Published on December 27th, 2015 | by Chris O'Connor
Saturday Night At The Movies DVD Review
Summary: The shift in focus from the event of going to the cinema to simply watching a film.
I need to start this review by saying I am hugely biased… My great Uncle in law was Ivan Hutchinson, the movie host of Channel 7s movie show and a film critic. In our family we always dismissed Bill Collins and his reviews as he seemed to favour anything and everything black and white whilst being very harsh towards other productions… Ivan on the other hand took each film and appraised it based on what it had to offer (that was our thoughts at least). So in watching this production it was a little sad seeing Bill Collins face but not being able to see Ivan’s (he passed away in 1995, I’m sure otherwise he would have been a major contributor to this documentary). But I digress. The first thing I noticed about this disc is that it’s labelled as the feature being 96 mins… in fact there are three “chapters” and each is roughly 55 minutes so I’m not sure where that came from but keep that in mind if you are looking for something to watched based on how long it is.
Narrated by Graeme Blundell we are taken from the first Cinemas in Australia through to the introduction of the “talkies” and the Drive In’s to the decline and resurgence of the Cinema in Australia. In between the historical information recounted by Blundell we are graced/subjected to “celebrities” and “personalities” telling us of their experiences with Cinema in Australia. I’m not a huge fan of this style of show filler… I was quite happy to listen to the theatre historians and projectionists… but (as much as it was interesting enough) I don’t really feel people such as Ken Sutcliffe and the like are an authority on Australian Cinema and feel like they are merely padding the show to fit a given time frame.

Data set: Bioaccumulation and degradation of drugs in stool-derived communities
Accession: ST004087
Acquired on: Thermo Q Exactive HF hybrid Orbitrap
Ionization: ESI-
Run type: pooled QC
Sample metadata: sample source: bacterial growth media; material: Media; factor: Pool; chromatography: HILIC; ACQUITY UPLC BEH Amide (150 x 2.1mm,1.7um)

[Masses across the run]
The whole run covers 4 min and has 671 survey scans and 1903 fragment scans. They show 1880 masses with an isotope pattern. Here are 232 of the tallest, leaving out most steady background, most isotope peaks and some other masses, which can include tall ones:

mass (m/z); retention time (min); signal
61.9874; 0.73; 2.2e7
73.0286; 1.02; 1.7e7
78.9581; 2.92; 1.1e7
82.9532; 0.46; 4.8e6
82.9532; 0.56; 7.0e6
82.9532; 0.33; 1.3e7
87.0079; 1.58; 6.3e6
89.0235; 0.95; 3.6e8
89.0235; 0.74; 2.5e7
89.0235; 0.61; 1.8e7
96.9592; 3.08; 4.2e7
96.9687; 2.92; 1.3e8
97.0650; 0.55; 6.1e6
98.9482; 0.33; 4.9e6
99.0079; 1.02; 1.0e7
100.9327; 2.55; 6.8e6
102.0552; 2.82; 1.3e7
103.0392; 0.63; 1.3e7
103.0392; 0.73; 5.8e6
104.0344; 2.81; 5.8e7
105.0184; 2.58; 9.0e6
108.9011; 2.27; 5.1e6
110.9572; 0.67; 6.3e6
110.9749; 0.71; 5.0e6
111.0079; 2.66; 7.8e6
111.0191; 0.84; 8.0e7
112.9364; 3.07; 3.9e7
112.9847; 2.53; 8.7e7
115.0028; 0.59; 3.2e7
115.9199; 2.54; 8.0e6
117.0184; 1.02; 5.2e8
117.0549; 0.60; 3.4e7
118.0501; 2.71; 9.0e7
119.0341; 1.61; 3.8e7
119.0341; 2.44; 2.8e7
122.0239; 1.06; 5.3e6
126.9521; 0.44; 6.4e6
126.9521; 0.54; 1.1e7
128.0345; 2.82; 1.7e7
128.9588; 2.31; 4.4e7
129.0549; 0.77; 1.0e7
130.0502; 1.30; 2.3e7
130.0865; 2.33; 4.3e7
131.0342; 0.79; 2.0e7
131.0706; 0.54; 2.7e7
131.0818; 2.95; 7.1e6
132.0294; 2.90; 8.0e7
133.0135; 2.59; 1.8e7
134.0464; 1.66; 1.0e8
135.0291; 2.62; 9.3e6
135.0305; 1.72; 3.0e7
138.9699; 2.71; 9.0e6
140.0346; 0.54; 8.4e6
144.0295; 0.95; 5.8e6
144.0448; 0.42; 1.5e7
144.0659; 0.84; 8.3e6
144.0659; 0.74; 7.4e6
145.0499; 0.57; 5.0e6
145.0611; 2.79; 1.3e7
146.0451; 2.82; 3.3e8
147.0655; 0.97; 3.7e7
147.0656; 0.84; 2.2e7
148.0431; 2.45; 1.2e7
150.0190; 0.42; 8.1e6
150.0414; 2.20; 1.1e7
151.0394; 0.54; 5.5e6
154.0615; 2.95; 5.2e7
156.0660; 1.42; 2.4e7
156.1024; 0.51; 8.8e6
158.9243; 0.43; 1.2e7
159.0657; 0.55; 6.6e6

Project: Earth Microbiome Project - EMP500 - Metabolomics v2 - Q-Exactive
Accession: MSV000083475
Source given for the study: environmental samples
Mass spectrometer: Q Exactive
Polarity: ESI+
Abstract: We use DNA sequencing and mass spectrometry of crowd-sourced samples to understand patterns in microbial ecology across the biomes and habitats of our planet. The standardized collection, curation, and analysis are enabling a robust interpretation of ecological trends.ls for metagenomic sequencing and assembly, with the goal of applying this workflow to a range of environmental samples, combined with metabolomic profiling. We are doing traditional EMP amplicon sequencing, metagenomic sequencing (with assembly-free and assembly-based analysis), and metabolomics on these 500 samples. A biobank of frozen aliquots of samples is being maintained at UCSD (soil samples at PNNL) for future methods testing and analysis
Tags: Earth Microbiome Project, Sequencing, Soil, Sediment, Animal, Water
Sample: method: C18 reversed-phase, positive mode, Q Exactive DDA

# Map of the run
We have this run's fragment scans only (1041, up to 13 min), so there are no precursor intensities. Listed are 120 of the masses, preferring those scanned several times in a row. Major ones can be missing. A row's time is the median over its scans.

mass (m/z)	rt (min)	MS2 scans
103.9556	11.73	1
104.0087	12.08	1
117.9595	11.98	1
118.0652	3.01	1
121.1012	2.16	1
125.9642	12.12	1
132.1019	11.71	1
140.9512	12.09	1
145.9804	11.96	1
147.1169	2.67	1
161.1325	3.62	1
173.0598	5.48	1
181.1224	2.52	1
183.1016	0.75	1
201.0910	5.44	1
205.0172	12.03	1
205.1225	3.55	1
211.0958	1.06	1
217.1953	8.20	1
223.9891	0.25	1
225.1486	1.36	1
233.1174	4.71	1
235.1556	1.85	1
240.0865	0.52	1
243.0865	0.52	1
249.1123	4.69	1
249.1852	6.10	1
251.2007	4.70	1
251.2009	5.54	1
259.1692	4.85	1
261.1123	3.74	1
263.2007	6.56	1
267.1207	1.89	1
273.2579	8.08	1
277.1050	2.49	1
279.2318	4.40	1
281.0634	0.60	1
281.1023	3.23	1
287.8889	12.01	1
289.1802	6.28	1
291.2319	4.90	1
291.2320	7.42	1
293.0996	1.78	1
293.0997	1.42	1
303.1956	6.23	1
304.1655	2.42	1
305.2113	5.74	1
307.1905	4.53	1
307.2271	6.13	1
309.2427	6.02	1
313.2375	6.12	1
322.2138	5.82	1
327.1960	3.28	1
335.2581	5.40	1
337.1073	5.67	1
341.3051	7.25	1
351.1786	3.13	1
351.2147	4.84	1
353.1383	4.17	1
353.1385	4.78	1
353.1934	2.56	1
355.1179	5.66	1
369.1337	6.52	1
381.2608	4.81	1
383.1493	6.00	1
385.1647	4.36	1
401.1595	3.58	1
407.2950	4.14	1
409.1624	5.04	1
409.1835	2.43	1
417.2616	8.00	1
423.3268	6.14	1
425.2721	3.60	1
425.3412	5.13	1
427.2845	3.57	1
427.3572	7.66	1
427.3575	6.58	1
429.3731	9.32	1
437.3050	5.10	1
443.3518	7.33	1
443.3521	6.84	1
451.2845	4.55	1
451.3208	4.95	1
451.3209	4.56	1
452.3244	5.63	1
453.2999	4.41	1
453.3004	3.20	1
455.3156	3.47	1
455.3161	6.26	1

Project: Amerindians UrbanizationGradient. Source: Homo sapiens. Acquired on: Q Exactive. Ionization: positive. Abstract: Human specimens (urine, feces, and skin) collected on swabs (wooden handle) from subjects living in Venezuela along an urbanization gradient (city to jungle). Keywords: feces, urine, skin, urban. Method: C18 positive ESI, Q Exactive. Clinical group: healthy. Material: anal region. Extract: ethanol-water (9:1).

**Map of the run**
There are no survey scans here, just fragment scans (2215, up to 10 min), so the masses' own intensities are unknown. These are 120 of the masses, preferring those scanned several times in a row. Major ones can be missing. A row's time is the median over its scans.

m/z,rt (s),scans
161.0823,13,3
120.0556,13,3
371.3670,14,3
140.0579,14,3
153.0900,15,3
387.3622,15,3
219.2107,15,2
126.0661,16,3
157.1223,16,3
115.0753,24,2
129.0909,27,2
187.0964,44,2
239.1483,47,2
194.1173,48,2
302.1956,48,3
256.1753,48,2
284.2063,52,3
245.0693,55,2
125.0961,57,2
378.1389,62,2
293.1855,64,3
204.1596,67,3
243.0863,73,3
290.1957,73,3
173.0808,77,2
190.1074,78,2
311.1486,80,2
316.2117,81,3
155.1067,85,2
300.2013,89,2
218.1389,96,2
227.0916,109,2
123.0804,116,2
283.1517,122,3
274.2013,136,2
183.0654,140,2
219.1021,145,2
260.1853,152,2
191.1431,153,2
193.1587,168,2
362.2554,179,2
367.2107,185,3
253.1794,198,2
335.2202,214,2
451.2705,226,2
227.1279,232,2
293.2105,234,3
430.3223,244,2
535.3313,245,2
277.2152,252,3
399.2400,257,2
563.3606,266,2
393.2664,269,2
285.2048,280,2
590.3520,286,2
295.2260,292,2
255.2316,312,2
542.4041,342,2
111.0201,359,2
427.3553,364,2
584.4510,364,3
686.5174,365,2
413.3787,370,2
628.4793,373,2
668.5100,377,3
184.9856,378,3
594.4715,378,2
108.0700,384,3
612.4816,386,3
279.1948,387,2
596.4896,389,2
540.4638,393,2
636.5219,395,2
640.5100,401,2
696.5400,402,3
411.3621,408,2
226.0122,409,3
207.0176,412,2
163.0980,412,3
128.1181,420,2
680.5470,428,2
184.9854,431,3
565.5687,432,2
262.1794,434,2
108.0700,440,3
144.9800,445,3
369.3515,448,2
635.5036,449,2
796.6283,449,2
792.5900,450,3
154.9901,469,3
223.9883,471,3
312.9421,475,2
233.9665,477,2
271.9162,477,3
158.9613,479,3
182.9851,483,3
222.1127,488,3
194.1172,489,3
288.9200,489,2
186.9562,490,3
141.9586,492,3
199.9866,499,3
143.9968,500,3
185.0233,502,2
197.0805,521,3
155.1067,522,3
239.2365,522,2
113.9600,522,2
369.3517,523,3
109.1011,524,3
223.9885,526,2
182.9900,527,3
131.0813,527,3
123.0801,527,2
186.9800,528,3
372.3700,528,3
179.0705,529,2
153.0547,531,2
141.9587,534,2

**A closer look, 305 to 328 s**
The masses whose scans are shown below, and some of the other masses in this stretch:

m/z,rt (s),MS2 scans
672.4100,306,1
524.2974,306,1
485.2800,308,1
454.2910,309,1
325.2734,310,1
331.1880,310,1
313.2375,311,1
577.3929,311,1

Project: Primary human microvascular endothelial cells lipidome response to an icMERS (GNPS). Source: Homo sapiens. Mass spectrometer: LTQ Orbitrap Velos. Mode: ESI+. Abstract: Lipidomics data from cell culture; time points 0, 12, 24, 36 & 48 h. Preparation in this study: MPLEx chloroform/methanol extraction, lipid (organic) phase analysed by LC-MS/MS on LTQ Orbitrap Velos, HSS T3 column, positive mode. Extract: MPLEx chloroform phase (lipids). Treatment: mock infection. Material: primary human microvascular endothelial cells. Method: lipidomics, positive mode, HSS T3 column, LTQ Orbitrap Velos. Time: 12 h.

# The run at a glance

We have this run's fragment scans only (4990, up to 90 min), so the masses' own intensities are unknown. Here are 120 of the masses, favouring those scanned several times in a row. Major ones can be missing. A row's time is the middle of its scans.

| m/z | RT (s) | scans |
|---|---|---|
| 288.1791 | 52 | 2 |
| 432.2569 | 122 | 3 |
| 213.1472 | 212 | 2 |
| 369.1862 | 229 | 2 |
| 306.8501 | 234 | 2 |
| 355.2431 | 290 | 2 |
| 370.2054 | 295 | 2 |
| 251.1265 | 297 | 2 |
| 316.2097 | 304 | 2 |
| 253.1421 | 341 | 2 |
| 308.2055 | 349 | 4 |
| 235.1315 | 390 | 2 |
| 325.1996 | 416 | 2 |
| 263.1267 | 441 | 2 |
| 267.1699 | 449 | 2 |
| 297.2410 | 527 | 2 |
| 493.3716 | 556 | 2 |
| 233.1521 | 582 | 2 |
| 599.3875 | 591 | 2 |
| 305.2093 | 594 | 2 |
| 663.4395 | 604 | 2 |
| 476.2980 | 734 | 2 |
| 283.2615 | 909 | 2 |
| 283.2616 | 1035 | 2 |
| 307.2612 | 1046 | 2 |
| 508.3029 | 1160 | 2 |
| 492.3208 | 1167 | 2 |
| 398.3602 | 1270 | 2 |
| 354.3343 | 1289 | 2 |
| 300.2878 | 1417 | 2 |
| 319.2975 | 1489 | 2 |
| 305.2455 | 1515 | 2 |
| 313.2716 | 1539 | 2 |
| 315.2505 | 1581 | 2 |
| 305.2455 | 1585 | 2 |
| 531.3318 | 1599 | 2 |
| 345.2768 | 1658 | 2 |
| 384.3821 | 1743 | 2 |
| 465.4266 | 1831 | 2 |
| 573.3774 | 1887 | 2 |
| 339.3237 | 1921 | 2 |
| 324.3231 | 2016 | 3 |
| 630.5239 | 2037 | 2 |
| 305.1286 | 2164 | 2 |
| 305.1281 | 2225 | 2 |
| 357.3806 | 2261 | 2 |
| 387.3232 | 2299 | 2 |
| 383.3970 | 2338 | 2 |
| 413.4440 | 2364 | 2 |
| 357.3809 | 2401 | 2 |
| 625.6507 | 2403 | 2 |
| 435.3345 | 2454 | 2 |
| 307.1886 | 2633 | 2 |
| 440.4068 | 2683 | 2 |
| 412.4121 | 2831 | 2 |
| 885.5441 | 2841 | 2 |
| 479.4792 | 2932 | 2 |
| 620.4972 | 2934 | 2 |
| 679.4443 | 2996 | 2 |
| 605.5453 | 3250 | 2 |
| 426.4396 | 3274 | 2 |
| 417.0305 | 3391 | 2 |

Fortunately the reliance on “people of interest” reduces after the first episode and we are instead left with the people who clearly have a passion for the industry and its history… and the history and enthusiasm for the Picture Palaces is where the true fascination lies for me in this show. It’s wonderful to see some of the very early theatres, to hear the tales of how people would have mobile projectors that they would take from town to town to set up and show the locals a film or two.
It’s fascinating to see the grandeur of the old style cinemas, things we now recognize as our live theatre venues and “event spaces”. To hear of how much passion went into the spectacle of the cinema and how much of the appeal was the experience almost regardless of what was actually being seen.
There’s a heavy dose of nostalgia (both direct and empathetical) in hearing of the decline of Cinema in Australia, the shift away from the event screenings, the loss of the showmanship that went along with a film presentation. The homogenization of the buildings and experience of going to the Cinema also presents a desire to have some of that grandeur return to the field. I don’t think the charm is lost so much with the transition to digital (which is quite interesting to see near the end of this documentary, rather than film canisters there are essentially portable hard drives containing our beloved movies now), but with the lack of customer care and interaction from staff. We see that the Picture Palaces of old would have a full compliment of staff on board, all there to make the guests/viewers feel special and welcomed and pampered, now of course we don’t even go to a ticket booth in some Cinemas, we go to the “concession stand” and collect our ticket… with the suggestion that we might like to get a mortgage to purchase some popcorn or choc tops to go with it.
But there is also a glimmer of hope. Listening to the industry people tell of the impact video had on the business and how they eventually came through ok… to now talking of digital piracy and the way it is impacting modern Cinema… you get the feeling that there may be more storms to weather (some very literal it would seem) but we should still be able to go and see a film on the big screen for some time yet.
Film Genre – TV Documentary
Label – Madman Entertainment
Audio – English (Dolby Digital)
Running Time – 162
Aspect Ratio – 1.78:1
Region Coding – 4
TV Standard – PAL
Rating – M
Year of Release – 2015
Primary Format – Movies/TV – DVD